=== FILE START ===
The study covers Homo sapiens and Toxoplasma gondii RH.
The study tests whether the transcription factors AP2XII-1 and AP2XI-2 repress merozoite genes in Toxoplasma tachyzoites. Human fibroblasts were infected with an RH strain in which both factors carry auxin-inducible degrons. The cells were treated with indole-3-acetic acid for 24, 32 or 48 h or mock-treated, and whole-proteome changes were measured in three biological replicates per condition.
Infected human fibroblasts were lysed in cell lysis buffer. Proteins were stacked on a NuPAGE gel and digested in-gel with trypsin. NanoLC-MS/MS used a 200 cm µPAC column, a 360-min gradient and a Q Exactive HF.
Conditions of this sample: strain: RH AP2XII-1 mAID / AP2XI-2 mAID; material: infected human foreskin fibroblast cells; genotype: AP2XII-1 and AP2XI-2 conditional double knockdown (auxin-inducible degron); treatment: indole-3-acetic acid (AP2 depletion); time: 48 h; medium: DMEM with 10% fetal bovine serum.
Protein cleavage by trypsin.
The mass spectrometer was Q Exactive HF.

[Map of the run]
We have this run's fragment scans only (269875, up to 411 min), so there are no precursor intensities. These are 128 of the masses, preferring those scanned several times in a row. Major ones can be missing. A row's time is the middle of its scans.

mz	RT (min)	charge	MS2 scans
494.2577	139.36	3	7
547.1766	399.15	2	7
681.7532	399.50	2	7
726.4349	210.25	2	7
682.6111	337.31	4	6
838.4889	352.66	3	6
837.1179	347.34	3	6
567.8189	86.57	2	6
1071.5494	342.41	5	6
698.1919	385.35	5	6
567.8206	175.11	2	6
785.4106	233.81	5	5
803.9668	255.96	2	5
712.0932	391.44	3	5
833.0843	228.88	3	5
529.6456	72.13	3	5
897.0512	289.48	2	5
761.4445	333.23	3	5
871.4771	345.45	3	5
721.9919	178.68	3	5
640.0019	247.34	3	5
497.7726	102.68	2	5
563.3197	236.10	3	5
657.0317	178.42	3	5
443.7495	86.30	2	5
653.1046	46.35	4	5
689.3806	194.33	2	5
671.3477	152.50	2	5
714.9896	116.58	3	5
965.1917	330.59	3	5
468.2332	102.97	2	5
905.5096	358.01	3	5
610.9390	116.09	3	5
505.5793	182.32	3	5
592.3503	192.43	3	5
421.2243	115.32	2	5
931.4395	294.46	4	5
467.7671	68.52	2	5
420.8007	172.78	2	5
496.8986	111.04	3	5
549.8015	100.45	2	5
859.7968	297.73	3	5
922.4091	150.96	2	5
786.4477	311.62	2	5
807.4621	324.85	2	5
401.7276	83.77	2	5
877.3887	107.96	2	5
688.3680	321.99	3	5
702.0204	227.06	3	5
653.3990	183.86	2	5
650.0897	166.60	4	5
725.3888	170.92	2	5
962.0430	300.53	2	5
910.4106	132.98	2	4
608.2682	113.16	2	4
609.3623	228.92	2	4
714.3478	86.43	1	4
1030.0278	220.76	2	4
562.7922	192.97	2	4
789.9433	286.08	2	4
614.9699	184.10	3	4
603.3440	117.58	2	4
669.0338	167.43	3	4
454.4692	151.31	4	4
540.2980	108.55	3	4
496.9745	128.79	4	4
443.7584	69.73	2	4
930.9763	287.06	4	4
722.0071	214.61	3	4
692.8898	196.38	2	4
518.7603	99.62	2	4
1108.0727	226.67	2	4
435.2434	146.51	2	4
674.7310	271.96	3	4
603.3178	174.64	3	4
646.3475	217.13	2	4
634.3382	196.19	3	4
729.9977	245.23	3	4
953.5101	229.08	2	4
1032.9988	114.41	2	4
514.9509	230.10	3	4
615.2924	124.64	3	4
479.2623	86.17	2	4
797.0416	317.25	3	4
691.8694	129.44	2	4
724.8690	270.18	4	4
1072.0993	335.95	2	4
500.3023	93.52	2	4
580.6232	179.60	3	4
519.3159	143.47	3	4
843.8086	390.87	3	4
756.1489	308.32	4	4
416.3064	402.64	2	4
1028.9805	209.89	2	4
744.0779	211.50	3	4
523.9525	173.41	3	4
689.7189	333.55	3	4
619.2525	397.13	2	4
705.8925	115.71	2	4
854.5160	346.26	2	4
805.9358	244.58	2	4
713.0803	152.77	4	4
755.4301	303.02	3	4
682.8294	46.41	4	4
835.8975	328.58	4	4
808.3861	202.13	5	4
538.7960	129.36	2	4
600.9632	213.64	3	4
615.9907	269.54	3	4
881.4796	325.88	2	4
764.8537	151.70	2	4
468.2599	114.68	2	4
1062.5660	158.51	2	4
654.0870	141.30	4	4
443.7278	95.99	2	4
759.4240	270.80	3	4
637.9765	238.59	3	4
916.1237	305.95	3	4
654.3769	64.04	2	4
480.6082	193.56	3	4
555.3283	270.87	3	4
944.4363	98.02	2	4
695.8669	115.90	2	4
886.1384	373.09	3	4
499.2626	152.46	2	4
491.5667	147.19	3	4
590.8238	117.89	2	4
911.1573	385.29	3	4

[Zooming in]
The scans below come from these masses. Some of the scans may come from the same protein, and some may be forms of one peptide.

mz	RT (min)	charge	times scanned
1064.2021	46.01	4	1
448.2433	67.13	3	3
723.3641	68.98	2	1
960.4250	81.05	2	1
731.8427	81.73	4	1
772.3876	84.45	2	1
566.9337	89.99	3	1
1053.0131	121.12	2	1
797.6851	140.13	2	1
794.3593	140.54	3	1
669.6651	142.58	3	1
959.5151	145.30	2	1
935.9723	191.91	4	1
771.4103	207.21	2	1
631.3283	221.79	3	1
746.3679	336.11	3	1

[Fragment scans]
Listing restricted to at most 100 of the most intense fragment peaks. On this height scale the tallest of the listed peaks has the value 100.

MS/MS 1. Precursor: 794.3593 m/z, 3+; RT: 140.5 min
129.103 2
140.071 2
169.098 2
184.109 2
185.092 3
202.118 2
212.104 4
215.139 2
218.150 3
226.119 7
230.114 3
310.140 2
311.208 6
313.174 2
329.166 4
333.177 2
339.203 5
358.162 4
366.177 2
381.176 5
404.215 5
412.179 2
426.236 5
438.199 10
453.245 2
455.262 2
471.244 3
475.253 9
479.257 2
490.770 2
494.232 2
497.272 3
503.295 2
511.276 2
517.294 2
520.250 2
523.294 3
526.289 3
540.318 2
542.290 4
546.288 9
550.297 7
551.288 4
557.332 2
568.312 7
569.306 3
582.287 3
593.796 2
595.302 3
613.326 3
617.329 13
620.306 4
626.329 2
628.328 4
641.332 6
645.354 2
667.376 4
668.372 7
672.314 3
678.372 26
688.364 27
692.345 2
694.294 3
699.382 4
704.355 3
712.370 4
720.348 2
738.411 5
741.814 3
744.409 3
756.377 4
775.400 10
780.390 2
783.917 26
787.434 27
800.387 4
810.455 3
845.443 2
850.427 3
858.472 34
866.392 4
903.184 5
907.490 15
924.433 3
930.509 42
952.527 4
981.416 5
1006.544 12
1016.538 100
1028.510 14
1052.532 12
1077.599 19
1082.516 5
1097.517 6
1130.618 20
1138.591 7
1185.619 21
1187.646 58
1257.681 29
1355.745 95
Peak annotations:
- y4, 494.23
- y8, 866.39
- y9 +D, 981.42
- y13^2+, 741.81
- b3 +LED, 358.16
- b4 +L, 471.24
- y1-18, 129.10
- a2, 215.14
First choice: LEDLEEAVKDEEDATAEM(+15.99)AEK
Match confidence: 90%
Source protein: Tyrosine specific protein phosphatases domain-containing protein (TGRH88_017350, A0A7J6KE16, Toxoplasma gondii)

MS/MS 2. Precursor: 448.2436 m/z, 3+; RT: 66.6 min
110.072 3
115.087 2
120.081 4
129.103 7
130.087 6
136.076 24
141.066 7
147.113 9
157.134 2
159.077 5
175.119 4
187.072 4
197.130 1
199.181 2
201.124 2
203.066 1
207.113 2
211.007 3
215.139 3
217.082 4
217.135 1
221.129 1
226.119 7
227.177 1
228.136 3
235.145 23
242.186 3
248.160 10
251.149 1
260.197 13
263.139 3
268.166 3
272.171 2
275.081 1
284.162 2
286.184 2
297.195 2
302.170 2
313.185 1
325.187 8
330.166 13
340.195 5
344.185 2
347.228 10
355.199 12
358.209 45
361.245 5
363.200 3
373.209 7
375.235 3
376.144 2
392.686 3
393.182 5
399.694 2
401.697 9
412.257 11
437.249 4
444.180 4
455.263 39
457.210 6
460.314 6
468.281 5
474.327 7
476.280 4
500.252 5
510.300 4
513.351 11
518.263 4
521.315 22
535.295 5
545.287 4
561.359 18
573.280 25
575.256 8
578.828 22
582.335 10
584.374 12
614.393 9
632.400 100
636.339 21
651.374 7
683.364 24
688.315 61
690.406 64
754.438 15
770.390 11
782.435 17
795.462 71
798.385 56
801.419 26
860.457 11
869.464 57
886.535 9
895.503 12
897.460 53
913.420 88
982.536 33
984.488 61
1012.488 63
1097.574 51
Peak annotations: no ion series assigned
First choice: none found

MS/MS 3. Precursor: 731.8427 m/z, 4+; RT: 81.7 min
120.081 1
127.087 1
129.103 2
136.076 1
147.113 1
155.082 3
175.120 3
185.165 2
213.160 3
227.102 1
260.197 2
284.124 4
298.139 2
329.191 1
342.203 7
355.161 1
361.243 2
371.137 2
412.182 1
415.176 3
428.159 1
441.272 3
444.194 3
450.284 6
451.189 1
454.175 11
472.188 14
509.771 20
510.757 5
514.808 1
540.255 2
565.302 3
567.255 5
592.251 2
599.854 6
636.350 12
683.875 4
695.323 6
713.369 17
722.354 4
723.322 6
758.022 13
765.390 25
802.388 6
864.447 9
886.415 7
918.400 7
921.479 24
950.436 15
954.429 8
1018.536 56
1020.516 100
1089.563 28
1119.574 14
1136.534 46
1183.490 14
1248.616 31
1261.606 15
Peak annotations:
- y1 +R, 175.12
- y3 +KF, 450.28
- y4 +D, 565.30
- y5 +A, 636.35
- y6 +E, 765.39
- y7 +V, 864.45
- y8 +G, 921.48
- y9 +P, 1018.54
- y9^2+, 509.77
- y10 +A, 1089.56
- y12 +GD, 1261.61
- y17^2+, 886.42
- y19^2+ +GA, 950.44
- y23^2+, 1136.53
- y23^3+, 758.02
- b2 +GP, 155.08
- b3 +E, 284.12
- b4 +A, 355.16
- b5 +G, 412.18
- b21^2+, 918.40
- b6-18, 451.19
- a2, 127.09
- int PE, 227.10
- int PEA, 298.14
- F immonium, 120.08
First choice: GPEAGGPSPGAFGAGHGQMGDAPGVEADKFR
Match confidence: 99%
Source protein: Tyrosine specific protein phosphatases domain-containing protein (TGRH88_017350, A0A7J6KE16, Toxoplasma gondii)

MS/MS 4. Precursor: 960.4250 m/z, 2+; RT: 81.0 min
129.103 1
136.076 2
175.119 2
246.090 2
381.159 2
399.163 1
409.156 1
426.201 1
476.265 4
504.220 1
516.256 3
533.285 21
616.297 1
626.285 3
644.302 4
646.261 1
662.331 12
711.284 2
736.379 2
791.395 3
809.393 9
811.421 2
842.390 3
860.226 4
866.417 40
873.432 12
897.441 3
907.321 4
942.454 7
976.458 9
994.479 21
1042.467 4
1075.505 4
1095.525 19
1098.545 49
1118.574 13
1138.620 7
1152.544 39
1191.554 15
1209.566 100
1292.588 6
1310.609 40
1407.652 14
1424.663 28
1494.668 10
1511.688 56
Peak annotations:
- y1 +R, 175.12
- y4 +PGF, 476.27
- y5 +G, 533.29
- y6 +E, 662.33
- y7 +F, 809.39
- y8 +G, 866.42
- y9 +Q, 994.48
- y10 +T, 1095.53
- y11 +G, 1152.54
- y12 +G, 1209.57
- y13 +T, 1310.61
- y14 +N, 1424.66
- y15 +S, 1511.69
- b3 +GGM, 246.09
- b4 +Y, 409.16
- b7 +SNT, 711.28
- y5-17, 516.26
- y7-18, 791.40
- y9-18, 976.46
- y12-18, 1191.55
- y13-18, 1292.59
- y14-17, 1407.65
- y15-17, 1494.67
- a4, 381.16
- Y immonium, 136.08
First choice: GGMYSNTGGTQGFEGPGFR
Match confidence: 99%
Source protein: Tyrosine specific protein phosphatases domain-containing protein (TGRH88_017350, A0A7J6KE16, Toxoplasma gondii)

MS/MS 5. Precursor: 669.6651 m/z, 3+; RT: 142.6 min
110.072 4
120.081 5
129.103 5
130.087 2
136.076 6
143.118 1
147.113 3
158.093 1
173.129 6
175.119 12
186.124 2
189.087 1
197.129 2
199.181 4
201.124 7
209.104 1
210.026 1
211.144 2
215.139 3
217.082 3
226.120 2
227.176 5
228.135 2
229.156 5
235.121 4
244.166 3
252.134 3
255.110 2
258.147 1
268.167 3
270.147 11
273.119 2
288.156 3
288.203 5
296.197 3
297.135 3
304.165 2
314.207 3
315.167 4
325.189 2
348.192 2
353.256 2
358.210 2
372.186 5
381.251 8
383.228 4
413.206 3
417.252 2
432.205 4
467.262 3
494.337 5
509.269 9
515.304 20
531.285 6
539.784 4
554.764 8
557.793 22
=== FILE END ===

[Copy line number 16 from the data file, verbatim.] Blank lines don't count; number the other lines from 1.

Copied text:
837.1179	347.34	3	6